Exploring Literary Dublin: A Journey through its Iconic Libraries and Vibrant Literary Hangouts

Welcome to Dublin, the city that breathes literature on every street corner! Immerse yourself with me in the captivating world of its libraries and places of literary conviviality, true cultural treasures to explore without further delay. Follow me for a unique stroll through the heart of Dublin’s literary scene, where each page turned has a new emotion in store for you.

Walking in the footsteps of literary giants

Strolling along North Earl Street towards O’Connell you will come across the statue of James Joyce. Leaning on his cane, his head slightly tilted, he observes the city through his emblematic glasses. Dublin is dotted with literary monuments paying homage to Joyce, Stoker, Yeats, Swift, Beckett and Wilde.

A few steps from Joyce, a troupe of Irish drummers in traditional kilts punctuate the street with their percussions. Passersby stop to observe them, adding to the cultural and artistic atmosphere of the city.

Dubliners and their love of reading

The Irish, and particularly the inhabitants of Dublin, have a deep passion for literature. The country holds the world record for the number of Nobel Prize winners in literature per capita. Bookstores can be found on every street corner, from the flashiest to the dustiest.

In parks, on public benches, in cafes and even in bars, it is common to see people immersed in a book rather than on their phone. There is even an Irish whiskey called Writers’ Tears.

Marsh’s Library

Located in a pedestrianized lane near St. Patrick’s Cathedral, Marsh’s Library is Ireland’s first public library, founded by Archbishop Narcissus Marsh in 1707. Jonathan Swift, author of Gulliver’s Travels, was one of the first library guards.

The current Director, Jason McElligott, guided us through the old books on the wooden shelves. McElligott has written works on Cromwell, censorship, and book theft, and is currently working on a future volume of Bram Stoker’s lost diaries.

The Long Room, our first stop, turned out to be a bibliophile’s dream. Rows of ancient books stretch from floor to ceiling, wooden ladders supporting each shelf. The air is filled with the smell of old books.

Saving old books

We were able to observe a gentleman carefully cleaning books, reminding us of the need to preserve these treasures in the face of climate challenges. A young woman was busy reinforcing the spine of a book with string, a temporary solution while awaiting complete restoration.

One corner of the library housed closed cells, intended for “suspicious” readers to prevent book theft. We couldn’t help but joke, wondering if James Joyce had been one of these “suspects”.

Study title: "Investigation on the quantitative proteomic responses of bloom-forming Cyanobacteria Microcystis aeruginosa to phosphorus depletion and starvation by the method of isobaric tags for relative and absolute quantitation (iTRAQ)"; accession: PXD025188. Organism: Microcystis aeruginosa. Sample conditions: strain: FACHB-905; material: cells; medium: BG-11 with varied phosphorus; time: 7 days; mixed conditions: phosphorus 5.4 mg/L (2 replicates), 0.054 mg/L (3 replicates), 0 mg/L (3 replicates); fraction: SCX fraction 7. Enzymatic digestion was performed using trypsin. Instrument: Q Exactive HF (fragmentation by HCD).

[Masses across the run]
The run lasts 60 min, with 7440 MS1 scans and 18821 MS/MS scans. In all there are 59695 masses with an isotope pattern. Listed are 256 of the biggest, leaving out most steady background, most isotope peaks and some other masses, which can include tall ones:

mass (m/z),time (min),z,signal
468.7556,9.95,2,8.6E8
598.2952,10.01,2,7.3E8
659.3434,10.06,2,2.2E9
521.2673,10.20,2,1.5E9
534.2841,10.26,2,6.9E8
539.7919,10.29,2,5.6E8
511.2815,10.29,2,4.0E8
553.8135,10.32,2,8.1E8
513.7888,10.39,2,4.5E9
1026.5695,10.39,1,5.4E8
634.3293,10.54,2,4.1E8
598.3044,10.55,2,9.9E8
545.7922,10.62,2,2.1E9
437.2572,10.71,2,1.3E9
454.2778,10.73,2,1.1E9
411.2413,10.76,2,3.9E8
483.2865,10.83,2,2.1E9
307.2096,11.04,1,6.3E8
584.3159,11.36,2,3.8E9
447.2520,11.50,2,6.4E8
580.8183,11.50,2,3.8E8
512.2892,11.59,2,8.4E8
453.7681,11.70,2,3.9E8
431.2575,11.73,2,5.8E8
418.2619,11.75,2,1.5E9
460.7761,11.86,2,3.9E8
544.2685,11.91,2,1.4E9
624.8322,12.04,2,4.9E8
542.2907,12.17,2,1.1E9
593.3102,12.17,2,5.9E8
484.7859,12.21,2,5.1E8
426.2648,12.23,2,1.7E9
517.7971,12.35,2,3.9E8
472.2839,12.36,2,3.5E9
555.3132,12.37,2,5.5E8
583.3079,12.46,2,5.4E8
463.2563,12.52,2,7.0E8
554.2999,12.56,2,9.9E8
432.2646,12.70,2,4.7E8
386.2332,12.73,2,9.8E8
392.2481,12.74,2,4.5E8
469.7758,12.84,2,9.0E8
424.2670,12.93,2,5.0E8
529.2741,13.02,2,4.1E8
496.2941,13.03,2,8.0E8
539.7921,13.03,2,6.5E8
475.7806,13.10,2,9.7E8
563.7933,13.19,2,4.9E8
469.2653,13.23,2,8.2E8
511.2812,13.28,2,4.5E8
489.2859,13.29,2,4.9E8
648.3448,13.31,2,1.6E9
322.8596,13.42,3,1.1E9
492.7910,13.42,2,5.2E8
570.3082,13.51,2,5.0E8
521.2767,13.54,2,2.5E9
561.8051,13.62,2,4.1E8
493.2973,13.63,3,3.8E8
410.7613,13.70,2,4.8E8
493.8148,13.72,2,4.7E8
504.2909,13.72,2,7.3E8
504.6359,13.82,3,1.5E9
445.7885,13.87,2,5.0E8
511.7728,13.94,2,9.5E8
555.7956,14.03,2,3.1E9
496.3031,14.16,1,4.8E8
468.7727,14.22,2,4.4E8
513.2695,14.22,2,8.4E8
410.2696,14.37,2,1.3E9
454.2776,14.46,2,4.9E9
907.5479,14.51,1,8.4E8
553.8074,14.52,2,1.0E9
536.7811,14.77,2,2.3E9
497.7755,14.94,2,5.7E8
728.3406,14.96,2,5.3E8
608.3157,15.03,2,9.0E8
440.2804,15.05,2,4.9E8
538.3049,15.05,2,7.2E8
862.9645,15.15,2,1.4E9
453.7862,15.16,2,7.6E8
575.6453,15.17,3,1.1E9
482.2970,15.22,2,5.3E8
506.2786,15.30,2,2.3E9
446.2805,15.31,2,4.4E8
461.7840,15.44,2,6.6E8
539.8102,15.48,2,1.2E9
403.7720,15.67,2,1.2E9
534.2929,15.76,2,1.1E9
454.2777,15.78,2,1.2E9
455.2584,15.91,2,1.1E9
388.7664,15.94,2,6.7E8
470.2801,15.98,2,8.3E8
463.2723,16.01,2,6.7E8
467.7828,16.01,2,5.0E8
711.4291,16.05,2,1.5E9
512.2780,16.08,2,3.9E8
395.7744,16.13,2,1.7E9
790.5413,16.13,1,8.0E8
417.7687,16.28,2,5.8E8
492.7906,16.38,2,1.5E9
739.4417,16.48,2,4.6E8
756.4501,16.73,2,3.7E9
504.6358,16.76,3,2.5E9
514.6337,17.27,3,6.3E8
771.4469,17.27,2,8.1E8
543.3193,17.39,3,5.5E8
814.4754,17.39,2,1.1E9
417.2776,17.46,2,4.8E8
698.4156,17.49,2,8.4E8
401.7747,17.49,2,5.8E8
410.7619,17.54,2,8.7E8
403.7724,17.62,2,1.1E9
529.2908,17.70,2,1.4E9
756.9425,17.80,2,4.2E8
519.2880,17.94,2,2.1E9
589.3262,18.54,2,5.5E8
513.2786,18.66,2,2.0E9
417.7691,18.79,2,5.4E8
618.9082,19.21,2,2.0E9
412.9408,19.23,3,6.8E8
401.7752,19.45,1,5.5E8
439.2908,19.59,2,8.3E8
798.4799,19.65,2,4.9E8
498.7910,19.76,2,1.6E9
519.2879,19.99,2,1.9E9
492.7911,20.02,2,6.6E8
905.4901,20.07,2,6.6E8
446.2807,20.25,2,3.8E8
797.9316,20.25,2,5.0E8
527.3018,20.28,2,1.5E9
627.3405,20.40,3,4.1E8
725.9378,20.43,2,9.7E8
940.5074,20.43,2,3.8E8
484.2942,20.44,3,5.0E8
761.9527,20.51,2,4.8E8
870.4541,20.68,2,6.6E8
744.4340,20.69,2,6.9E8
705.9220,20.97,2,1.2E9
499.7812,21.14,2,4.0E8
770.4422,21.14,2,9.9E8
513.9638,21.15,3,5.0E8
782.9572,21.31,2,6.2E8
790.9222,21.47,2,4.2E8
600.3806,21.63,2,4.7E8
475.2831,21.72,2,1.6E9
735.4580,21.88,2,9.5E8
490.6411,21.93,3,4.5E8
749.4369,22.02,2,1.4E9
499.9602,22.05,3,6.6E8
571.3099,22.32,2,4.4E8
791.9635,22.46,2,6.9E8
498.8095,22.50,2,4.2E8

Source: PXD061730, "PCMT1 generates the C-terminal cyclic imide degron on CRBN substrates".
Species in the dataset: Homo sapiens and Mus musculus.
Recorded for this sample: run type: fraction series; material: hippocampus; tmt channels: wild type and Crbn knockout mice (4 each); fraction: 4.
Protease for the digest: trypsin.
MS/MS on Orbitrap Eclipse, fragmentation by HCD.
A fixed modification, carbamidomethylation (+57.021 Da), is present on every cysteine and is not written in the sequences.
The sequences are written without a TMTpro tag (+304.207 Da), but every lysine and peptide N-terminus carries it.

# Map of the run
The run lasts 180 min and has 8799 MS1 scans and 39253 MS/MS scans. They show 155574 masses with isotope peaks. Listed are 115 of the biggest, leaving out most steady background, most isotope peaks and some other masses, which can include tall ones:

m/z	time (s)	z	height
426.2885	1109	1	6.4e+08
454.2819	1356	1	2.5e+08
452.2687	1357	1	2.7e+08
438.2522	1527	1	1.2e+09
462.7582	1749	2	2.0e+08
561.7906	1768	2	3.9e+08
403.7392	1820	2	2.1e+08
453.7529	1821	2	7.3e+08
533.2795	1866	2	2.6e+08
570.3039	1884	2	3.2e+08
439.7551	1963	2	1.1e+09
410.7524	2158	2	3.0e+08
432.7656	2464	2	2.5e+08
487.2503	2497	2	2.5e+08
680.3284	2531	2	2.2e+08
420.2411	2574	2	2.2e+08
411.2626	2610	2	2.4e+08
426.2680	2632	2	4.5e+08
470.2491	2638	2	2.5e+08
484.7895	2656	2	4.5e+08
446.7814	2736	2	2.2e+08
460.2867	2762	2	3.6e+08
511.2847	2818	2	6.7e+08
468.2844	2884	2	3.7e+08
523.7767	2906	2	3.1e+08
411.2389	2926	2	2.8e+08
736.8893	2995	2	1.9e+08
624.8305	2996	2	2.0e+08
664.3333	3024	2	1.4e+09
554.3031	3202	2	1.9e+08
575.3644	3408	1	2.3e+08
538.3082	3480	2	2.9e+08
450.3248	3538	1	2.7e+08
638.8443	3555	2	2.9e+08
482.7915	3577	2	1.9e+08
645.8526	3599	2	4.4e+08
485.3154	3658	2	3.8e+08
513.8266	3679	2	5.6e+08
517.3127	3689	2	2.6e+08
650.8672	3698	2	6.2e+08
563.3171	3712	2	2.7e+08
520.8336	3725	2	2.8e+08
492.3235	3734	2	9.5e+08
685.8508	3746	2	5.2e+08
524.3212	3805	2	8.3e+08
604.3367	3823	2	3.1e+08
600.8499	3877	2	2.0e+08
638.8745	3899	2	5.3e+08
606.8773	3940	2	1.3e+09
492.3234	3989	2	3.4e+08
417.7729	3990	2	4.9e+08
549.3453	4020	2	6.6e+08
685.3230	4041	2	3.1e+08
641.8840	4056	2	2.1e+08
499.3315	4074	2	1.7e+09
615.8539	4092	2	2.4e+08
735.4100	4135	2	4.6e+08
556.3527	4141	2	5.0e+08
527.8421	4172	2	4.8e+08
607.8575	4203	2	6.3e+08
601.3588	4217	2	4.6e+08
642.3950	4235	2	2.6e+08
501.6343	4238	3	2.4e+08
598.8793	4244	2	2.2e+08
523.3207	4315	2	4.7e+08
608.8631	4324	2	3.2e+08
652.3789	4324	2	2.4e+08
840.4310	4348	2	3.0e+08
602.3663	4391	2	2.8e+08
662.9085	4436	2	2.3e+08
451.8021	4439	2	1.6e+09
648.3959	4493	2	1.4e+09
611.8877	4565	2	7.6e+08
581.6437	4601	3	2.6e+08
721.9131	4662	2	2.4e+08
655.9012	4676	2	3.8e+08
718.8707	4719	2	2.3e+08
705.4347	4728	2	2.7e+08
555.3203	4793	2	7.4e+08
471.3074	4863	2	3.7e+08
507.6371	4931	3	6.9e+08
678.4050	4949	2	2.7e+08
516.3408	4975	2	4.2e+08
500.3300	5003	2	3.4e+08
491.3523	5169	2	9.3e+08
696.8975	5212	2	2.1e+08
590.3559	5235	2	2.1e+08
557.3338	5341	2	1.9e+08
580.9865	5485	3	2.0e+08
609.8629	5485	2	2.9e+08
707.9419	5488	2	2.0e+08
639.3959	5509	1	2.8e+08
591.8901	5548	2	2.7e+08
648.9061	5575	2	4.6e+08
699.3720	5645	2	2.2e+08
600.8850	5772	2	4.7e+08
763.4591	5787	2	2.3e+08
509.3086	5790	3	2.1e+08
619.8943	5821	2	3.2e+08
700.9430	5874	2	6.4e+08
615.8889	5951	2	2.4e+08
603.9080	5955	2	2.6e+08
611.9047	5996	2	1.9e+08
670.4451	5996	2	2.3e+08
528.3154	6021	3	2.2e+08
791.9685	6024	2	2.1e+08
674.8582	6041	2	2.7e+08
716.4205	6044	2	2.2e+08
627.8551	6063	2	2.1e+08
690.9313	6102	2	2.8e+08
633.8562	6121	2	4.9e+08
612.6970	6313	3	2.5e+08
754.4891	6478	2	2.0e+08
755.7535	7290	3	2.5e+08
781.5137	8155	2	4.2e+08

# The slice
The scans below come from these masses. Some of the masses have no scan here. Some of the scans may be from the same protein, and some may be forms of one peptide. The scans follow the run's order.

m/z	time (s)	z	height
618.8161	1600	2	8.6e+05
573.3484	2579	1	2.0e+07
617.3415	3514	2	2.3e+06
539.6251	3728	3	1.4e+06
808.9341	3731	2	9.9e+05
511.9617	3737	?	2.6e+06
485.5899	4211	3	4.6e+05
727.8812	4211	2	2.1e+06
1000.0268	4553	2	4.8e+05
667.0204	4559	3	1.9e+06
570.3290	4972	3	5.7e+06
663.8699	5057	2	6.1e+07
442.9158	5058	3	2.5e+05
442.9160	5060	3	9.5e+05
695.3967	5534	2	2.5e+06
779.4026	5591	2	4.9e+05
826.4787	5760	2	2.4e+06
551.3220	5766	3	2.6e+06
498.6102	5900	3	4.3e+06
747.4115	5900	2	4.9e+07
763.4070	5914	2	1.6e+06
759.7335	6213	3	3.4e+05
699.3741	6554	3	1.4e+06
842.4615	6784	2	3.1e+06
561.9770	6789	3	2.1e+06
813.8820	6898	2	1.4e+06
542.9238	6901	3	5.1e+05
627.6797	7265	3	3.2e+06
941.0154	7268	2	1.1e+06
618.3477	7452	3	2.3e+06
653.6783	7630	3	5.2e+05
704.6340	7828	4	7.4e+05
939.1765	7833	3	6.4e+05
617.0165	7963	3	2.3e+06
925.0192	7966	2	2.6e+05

Chester Beatty Museum

THE Chester Beatty Museum, located near the Dublin Castle, houses a private collection of illuminated manuscripts and cultural treasures belonging to Sir Alfred Chester Beatty. The collection, generously gifted to Ireland in 1953, features exquisite Islamic art with intricate calligraphy and miniatures that transport one to fantastical landscapes.

Their exhibitions also include Irish Christian manuscripts such as the Lindau Gospels and delicately illustrated Japanese scrolls.

Trinity College and the Book of Kells

THE Trinity College of Dublin is another essential stop, especially for its famous Book of Kells. Currently, the Long Room is currently being restored, but a modern exhibition, the Book of Kells Experience, offers an immersion in the history of this 1,200-year-old manuscript.

In a 360-degree theater room, an immersive film follows the journey of Book of Kells from the Isle of Iona to Kells Abbey, highlighting its cultural and historical significance.

The Trinity Trails

After a coffee break in one of the campus cafeterias, we embarked on a tour of the “Trinity Trails”, discovering the great historic halls and architectural treasures. Inside the Museum building we were greeted by the skeletons of two Megaloceros, representing a fascinating view of ancient Irish fauna.

The historic Long Room

Our last visit to campus was Old Library with his famous Long Room. Rows of old books contrast with busts of literary giants. One of the centerpieces is Brian Boru’s Harp, a national symbol seen on Irish coins and Guinness products.

Exploring literary pubs

To end this literary day, nothing like a literary pub crawl. We started at “The Duke” on Duke Street, where our hosts immersed us in a scene of Waiting for Godot by Beckett.

The tour took us from pub to pub, recounting anecdotes about Joyce, Beckett and other literary giants, before ending at the legendary Davy Byrne’s, immortalized in Ulysses. There, we discovered a first edition of Ulysses, a literary treasure under glass.

Useful information

Regular flights connect American cities to Dublin, often with a stopover in Iceland for an affordable price. For accommodation, although the south bank of the Liffey is popular, Georgian houses to the north offer safe and economical options, with landmarks such as the Spire to find your way.